How Scott Cooper and Guillermo del Toro Created the Wendigo of ‘Antlers’
When they set out to make Antlers, their feature adaptation of Nick Antosca’s short story “The Quiet Boy,“ director Scott Cooper and producer Guillermo del Toro knew that they each had something the other needed to achieve their vision.
Their film’s visceral title would allude to the gnarled appendages on the head of its mysterious monster. And this particular beast would need del Toro’s flair for fantastic creature design and Cooper’s insight into Native American mythology.
That’s because the creature of Antlers is a Wendigo. In First Nations folklore, the Wendigo is a feral, forest-dwelling spirit with an insatiable appetite for human flesh.
Cooper’s 2017 Western, Hostiles, earned praise for its authentic depiction of Native Americans, which was informed by Indigenous Nations consultant Grace L. Dillon. To deepen his understanding of the Wendigo, Cooper turned again to the Portland State University professor’s expertise.
“Grace is the foremost authority on the Wendigo,” Cooper told the crowd at Antlers‘ Beyond Fest 2021 world premiere. “I would send her drafts of my screenplay and the concept art from concept designer Guy Davis, and she would educate me on exactly what the Wendigo meant.”
Depictions of the Wendigo have varied for as long as it’s existed. In fact, there’s no known evidence to suggest that an antlered version of the creature actually originated in Indigenous lore. (It’s more likely that the humanoid deer demon that wreaks havoc in Antlers is a composite of sorts—something first dreamt up by the Algonquian people, reinvented by the 18th-century European fur traders who discovered it, retold by English and American authors, and finally reborn out of Cooper and del Toro’s shared imagination.)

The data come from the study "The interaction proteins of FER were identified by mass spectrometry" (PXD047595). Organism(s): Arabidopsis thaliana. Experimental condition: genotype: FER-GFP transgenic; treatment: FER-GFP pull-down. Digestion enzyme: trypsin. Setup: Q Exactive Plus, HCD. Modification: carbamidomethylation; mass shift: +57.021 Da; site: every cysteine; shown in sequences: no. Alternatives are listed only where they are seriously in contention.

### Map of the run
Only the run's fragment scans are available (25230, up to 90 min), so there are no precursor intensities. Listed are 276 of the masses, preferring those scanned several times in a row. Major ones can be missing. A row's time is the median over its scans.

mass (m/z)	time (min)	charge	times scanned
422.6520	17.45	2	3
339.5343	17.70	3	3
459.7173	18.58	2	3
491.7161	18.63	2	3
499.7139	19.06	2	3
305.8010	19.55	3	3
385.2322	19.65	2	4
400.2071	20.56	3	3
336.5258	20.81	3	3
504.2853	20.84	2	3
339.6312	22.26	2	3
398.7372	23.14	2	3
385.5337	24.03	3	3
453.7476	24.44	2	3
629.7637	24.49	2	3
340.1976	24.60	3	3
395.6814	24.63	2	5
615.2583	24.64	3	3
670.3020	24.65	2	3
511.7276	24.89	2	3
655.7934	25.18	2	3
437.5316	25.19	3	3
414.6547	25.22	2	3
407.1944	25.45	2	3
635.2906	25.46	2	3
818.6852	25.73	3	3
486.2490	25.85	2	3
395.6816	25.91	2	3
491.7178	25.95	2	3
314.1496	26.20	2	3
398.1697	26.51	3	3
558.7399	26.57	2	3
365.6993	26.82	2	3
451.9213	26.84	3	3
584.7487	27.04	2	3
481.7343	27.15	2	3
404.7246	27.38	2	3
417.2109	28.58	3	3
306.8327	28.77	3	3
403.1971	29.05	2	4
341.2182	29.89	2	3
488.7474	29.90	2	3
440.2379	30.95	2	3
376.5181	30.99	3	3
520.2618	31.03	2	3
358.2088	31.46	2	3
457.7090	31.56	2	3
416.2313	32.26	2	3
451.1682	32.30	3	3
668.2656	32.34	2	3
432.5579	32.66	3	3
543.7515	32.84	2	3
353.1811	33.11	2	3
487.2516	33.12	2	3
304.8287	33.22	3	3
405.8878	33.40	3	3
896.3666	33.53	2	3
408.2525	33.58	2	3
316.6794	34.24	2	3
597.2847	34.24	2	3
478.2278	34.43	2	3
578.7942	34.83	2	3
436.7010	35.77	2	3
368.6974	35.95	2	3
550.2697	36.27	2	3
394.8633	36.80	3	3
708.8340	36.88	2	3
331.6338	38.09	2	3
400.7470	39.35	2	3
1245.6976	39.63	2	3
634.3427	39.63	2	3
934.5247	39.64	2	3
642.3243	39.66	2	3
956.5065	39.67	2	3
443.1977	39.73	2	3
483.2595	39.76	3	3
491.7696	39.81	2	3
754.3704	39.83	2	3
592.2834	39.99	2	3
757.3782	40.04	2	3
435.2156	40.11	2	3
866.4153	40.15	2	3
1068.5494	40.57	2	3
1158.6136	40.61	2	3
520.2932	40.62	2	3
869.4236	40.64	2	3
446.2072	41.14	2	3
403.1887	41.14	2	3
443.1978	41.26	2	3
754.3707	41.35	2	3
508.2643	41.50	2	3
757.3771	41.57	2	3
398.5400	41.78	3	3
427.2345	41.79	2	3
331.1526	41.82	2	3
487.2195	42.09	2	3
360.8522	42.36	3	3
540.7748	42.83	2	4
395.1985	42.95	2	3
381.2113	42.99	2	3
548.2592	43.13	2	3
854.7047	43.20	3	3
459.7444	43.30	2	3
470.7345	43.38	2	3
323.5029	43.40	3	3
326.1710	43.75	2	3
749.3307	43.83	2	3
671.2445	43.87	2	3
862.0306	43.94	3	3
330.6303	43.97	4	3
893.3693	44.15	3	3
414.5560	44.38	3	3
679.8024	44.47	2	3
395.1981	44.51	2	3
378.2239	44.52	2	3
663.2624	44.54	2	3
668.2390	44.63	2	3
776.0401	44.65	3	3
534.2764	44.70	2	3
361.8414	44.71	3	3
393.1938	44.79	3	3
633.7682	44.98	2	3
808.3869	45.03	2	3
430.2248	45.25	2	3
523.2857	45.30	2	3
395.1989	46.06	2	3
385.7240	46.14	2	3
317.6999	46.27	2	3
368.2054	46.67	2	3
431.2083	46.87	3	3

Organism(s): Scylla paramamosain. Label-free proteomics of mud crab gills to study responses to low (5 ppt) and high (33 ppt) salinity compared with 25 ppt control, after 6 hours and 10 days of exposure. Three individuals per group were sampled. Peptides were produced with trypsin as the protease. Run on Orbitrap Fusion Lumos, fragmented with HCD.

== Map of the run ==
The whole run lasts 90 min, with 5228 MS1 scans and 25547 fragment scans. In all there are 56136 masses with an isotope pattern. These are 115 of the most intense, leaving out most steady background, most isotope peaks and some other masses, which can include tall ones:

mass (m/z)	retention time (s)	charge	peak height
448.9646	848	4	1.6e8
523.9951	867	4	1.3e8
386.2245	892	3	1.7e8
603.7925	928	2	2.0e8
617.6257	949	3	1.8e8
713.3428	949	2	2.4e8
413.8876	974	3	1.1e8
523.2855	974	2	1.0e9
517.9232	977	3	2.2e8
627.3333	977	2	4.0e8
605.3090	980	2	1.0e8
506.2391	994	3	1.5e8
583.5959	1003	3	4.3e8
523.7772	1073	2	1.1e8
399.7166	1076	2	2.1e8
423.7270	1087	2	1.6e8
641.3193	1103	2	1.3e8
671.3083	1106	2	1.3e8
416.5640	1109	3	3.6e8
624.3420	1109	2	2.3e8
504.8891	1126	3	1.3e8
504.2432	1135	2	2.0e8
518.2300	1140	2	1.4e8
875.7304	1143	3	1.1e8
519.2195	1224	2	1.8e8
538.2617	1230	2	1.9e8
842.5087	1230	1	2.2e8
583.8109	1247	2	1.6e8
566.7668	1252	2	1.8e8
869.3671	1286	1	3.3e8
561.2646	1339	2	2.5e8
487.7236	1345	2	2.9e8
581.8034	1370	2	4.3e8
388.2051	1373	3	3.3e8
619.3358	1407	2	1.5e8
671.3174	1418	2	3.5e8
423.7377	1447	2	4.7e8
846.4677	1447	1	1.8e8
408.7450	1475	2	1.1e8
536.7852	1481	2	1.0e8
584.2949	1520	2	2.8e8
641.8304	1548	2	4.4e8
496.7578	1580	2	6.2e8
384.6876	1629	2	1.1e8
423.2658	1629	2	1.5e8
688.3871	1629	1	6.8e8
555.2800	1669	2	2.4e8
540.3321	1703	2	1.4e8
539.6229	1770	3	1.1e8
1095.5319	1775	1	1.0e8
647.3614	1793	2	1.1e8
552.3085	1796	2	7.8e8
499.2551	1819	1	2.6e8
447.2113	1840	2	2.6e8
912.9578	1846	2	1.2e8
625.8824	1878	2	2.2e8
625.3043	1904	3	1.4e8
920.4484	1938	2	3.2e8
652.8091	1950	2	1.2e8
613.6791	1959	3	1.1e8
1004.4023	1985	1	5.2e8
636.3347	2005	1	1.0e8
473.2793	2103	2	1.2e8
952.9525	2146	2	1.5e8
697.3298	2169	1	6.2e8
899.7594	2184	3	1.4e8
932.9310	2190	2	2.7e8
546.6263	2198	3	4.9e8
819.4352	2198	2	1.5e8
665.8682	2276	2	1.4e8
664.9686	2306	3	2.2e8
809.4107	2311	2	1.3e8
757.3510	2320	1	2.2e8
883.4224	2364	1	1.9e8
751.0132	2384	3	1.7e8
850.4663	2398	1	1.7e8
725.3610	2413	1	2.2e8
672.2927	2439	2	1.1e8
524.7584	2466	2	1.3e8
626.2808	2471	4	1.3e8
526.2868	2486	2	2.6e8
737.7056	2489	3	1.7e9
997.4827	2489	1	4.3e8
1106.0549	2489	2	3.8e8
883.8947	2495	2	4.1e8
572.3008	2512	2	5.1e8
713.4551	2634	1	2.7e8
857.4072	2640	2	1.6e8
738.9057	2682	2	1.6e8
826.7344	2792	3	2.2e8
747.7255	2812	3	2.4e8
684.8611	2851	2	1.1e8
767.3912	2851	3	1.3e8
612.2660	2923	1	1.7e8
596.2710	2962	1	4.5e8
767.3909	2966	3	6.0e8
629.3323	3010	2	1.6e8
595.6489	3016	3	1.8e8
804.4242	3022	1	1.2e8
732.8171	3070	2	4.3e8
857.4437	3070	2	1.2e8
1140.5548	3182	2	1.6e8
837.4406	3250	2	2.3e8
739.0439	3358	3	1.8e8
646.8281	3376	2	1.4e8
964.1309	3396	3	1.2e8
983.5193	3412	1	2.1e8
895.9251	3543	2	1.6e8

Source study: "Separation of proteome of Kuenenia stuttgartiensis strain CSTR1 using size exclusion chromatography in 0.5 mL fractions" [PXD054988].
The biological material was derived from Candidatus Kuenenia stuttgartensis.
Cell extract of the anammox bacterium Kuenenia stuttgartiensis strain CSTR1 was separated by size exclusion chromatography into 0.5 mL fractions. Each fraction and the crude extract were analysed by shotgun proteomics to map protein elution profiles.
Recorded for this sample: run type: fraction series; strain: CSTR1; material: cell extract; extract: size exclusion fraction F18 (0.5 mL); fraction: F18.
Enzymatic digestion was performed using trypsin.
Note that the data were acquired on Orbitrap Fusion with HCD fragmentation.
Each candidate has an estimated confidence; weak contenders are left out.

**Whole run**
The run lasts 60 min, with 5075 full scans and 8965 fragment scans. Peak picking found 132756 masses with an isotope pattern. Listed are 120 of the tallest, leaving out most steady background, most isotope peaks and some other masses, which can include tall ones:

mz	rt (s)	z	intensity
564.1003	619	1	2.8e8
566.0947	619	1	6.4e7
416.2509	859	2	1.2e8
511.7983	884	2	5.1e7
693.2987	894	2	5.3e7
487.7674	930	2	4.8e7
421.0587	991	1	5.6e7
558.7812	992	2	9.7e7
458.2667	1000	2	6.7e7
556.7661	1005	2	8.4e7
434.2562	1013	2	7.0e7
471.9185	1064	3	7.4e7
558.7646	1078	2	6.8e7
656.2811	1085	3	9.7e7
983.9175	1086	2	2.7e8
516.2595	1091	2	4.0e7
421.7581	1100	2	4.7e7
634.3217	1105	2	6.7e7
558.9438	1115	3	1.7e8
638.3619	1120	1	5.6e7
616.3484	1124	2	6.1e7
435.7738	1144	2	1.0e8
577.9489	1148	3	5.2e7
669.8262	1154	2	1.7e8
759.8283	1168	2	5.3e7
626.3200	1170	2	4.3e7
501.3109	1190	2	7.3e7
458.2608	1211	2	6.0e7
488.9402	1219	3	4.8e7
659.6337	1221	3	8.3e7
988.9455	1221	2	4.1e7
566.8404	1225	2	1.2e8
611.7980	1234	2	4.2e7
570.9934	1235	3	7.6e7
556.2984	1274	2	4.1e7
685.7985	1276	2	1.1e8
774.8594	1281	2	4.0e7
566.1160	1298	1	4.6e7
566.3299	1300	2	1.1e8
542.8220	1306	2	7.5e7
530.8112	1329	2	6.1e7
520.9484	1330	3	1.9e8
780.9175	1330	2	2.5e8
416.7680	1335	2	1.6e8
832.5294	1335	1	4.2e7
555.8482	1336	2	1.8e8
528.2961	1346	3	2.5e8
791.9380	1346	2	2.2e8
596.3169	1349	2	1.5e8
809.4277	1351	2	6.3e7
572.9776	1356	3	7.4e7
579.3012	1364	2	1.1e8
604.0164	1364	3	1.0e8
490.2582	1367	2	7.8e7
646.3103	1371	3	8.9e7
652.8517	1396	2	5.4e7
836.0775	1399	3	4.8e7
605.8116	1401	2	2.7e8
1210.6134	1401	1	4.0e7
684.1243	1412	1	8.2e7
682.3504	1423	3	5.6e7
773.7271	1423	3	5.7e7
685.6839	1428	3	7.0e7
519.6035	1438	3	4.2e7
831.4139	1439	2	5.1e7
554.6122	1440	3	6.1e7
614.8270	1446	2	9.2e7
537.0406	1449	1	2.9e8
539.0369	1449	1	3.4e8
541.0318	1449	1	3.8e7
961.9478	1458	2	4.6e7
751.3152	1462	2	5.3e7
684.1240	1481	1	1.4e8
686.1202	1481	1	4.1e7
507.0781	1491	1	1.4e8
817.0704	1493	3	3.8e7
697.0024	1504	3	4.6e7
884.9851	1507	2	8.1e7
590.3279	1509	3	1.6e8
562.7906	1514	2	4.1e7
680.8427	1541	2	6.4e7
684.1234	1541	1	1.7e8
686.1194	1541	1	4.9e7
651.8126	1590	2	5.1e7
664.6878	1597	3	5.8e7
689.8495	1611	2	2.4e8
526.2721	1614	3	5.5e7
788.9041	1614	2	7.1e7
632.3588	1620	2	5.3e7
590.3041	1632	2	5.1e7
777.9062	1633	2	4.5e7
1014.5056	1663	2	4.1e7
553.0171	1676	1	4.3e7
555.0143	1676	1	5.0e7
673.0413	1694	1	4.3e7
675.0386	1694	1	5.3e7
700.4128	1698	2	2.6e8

Still, Dillon assured Cooper that his singular take on the Wendigo would honor the essence of the myth. “Even though it manifests itself in many different ways, it’s first and foremost a spirit,” Cooper says. “And I wanted it to be the spirit of lonely places. It feeds off of our own worst instincts, or our potential for darkness. It’s a metaphor for a lot of the ills that are coursing through American life. Grace seemed to think all of that really made sense.”
Antlers‘ setting, in an eroded Oregon mining town, also influenced the physiognomy of the creature. “We discussed that it should feel like it’s a part of the Earth’s core,” Cooper continues. “It comes from a mine—hence the embers on its exterior, which is almost like an iron ore.”
Like so many monsters in the del Toro mold, the Wendigo of Antlers is mired in tragedy. Once latched onto a human body, the spirit spreads its sickness until its host is unrecognizable to their loved ones.
Cooper credits del Toro with adding key details to accentuate the creature’s ruthlessness. “It was Guillermo who said, ‘What if it doesn’t have eyes? Because you can’t really negotiate with it,'” he says.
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As crucial as nailing the look of the Wendigo was, Cooper was also selective about how much of it he’d reveal to audiences.
“I kept saying to my team, ‘If you look at Jaws, the less you see of the shark, the scarier it is. If we can just [delay] seeing the creature until as late as possible, it’ll have more impact,'” he recalls. “Doing that allows your imagination to go to places that I could never fill.”
“If you demystify everything, that’s not really the key to a successful story,” Cooper adds. “I like to pose questions and let the audience come up with their own answers. And if you can do that long enough, then once the Wendigo comes along it all comes together.”
Antlers opens in theaters October 29, 2021, courtesy of Searchlight Pictures. Featured image photograph by Kimberley French.